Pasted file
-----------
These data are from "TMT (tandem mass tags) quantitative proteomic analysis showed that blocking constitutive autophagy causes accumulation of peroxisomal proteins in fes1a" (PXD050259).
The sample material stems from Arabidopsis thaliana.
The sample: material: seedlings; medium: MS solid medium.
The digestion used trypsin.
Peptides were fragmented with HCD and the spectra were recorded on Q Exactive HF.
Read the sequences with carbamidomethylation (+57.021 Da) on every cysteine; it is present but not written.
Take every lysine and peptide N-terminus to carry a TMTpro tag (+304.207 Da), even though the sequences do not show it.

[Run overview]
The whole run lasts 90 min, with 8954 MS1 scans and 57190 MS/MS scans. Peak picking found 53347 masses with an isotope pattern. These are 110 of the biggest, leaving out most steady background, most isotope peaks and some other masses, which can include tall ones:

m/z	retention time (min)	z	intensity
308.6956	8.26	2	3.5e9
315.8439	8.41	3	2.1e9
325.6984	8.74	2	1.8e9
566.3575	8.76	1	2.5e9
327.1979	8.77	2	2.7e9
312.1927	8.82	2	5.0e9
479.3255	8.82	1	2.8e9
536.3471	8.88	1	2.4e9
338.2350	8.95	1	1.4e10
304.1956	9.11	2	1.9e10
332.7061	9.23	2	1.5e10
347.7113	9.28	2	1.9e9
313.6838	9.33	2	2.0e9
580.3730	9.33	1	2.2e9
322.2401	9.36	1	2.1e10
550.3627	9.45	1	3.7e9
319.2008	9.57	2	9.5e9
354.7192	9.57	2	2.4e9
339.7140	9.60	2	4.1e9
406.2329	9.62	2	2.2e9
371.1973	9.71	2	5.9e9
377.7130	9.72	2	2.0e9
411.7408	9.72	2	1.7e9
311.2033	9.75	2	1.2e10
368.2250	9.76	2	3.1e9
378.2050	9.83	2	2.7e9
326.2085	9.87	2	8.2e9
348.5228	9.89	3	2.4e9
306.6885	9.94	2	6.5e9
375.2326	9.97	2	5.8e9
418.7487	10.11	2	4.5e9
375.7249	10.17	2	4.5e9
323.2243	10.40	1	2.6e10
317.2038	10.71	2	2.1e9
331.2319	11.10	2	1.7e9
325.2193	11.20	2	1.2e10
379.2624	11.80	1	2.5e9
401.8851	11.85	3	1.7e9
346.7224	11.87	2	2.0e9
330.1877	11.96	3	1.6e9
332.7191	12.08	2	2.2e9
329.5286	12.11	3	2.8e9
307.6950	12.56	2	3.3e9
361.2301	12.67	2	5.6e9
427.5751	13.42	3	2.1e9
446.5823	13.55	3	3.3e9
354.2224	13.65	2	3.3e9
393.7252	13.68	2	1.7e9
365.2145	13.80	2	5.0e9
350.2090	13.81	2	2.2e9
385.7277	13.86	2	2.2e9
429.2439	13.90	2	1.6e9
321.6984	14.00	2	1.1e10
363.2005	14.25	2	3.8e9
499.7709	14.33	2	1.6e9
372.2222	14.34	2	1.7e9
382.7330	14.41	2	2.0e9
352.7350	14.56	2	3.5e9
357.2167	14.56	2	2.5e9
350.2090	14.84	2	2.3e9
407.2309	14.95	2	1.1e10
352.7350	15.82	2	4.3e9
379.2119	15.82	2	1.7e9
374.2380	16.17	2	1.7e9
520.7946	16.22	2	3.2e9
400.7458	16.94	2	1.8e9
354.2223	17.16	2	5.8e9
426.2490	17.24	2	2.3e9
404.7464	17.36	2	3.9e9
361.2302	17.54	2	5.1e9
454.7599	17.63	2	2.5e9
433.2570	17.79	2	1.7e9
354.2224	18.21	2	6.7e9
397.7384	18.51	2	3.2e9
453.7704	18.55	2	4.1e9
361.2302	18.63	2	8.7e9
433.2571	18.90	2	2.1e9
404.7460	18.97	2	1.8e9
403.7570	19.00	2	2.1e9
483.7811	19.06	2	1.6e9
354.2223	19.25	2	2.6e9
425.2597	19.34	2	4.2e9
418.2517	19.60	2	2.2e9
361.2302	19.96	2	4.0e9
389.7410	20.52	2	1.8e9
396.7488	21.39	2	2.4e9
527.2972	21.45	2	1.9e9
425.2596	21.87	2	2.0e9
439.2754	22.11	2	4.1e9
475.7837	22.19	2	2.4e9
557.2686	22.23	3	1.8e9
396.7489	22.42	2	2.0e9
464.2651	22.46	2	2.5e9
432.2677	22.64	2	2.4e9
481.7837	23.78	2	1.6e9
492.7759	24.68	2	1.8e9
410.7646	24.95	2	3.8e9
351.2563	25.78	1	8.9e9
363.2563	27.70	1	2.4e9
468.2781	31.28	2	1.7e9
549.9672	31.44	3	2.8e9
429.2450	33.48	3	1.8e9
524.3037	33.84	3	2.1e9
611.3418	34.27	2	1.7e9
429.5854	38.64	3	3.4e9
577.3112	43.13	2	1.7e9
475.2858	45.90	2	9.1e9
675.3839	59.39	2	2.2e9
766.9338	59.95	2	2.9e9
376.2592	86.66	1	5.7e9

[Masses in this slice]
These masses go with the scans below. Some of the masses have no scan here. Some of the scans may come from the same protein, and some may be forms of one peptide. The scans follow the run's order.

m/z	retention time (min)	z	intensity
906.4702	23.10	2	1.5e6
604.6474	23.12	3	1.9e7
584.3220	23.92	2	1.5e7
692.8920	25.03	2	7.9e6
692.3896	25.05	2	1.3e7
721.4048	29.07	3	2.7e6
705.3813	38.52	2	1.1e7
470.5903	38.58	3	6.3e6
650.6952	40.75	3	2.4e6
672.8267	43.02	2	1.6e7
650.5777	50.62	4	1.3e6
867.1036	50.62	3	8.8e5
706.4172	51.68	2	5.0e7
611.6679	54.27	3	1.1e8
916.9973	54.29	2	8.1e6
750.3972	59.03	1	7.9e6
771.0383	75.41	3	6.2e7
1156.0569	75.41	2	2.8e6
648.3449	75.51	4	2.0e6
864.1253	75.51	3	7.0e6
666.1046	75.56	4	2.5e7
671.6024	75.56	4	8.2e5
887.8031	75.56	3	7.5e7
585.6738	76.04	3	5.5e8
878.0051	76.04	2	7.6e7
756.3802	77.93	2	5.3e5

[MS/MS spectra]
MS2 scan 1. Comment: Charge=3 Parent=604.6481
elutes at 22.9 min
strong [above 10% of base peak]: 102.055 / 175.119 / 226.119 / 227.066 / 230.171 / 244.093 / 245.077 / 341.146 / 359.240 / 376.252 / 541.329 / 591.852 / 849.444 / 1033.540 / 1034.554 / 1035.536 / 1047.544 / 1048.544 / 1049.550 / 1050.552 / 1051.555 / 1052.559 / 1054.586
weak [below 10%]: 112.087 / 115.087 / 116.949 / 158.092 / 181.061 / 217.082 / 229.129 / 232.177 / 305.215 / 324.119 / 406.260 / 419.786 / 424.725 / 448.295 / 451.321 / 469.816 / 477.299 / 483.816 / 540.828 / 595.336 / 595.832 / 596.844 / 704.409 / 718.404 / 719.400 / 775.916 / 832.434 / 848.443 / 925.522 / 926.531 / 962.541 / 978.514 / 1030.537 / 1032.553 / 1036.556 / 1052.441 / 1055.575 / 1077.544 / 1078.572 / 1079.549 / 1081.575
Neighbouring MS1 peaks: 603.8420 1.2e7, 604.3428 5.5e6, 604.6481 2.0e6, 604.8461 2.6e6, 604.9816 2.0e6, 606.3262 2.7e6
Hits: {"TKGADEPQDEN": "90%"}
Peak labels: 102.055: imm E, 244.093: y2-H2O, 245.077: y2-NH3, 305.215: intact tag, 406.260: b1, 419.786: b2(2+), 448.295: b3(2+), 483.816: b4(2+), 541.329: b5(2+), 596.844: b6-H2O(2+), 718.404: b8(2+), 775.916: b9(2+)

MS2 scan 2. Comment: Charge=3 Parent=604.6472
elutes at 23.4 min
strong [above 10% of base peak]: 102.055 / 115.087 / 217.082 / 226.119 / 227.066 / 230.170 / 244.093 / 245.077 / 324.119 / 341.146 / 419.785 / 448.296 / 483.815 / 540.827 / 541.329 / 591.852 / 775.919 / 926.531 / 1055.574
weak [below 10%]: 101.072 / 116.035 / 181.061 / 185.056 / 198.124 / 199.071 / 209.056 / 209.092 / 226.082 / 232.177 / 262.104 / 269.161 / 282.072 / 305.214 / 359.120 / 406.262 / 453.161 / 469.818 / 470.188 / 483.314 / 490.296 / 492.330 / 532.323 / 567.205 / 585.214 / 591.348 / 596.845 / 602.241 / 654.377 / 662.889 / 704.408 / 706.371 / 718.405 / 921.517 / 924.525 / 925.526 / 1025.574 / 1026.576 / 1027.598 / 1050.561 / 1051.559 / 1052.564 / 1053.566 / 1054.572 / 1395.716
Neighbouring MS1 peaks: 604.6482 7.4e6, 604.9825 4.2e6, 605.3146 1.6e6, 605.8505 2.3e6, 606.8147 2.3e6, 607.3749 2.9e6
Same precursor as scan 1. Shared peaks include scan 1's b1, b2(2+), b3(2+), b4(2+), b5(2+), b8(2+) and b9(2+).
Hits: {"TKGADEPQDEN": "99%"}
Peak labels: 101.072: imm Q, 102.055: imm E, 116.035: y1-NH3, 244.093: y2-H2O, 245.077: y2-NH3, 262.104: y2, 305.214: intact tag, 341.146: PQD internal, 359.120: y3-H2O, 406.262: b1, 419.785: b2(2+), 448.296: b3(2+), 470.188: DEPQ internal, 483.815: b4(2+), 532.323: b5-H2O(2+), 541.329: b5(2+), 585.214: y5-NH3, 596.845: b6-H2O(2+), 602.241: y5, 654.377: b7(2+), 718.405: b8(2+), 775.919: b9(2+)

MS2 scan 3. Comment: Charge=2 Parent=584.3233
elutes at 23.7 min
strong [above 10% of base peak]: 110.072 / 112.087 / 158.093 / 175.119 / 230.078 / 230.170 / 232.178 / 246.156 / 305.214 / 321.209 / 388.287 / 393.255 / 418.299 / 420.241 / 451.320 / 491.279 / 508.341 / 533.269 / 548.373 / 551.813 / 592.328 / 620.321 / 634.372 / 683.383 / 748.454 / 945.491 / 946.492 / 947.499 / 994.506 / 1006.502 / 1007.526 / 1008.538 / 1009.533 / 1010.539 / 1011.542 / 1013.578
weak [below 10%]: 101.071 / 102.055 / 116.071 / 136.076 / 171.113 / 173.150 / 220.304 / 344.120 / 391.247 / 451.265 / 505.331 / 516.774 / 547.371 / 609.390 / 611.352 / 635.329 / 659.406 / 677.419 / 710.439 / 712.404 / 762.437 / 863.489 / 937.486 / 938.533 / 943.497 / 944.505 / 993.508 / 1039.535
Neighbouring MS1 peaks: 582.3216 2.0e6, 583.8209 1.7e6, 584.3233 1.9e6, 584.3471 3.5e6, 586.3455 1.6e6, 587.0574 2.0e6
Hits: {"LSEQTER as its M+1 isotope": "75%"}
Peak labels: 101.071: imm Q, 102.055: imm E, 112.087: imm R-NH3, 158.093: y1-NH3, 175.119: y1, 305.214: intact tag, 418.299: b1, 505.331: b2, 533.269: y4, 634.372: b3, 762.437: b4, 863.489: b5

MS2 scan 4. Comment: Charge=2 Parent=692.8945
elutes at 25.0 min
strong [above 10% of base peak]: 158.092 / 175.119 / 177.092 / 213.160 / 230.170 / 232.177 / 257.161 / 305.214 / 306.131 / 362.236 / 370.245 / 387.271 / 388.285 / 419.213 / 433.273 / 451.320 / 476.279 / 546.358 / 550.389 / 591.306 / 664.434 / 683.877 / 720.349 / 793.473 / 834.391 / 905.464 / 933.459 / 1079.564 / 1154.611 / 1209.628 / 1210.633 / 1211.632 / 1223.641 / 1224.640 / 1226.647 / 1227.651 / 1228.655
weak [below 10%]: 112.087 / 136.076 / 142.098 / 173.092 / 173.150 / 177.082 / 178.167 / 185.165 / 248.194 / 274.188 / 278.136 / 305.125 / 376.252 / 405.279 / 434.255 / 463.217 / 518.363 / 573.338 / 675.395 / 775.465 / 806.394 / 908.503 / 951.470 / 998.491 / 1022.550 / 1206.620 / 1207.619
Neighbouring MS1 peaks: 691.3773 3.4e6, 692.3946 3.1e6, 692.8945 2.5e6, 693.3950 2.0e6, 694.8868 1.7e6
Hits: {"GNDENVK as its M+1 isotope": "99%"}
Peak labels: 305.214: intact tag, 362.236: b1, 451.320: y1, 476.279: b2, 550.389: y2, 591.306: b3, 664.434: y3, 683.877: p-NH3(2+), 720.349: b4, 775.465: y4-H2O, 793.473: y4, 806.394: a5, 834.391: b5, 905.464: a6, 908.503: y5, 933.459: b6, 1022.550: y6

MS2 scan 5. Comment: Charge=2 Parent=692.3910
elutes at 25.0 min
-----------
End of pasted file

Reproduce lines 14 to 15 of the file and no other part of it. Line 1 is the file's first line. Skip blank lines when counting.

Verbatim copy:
566.3575	8.76	1	2.5e9
327.1979	8.77	2	2.7e9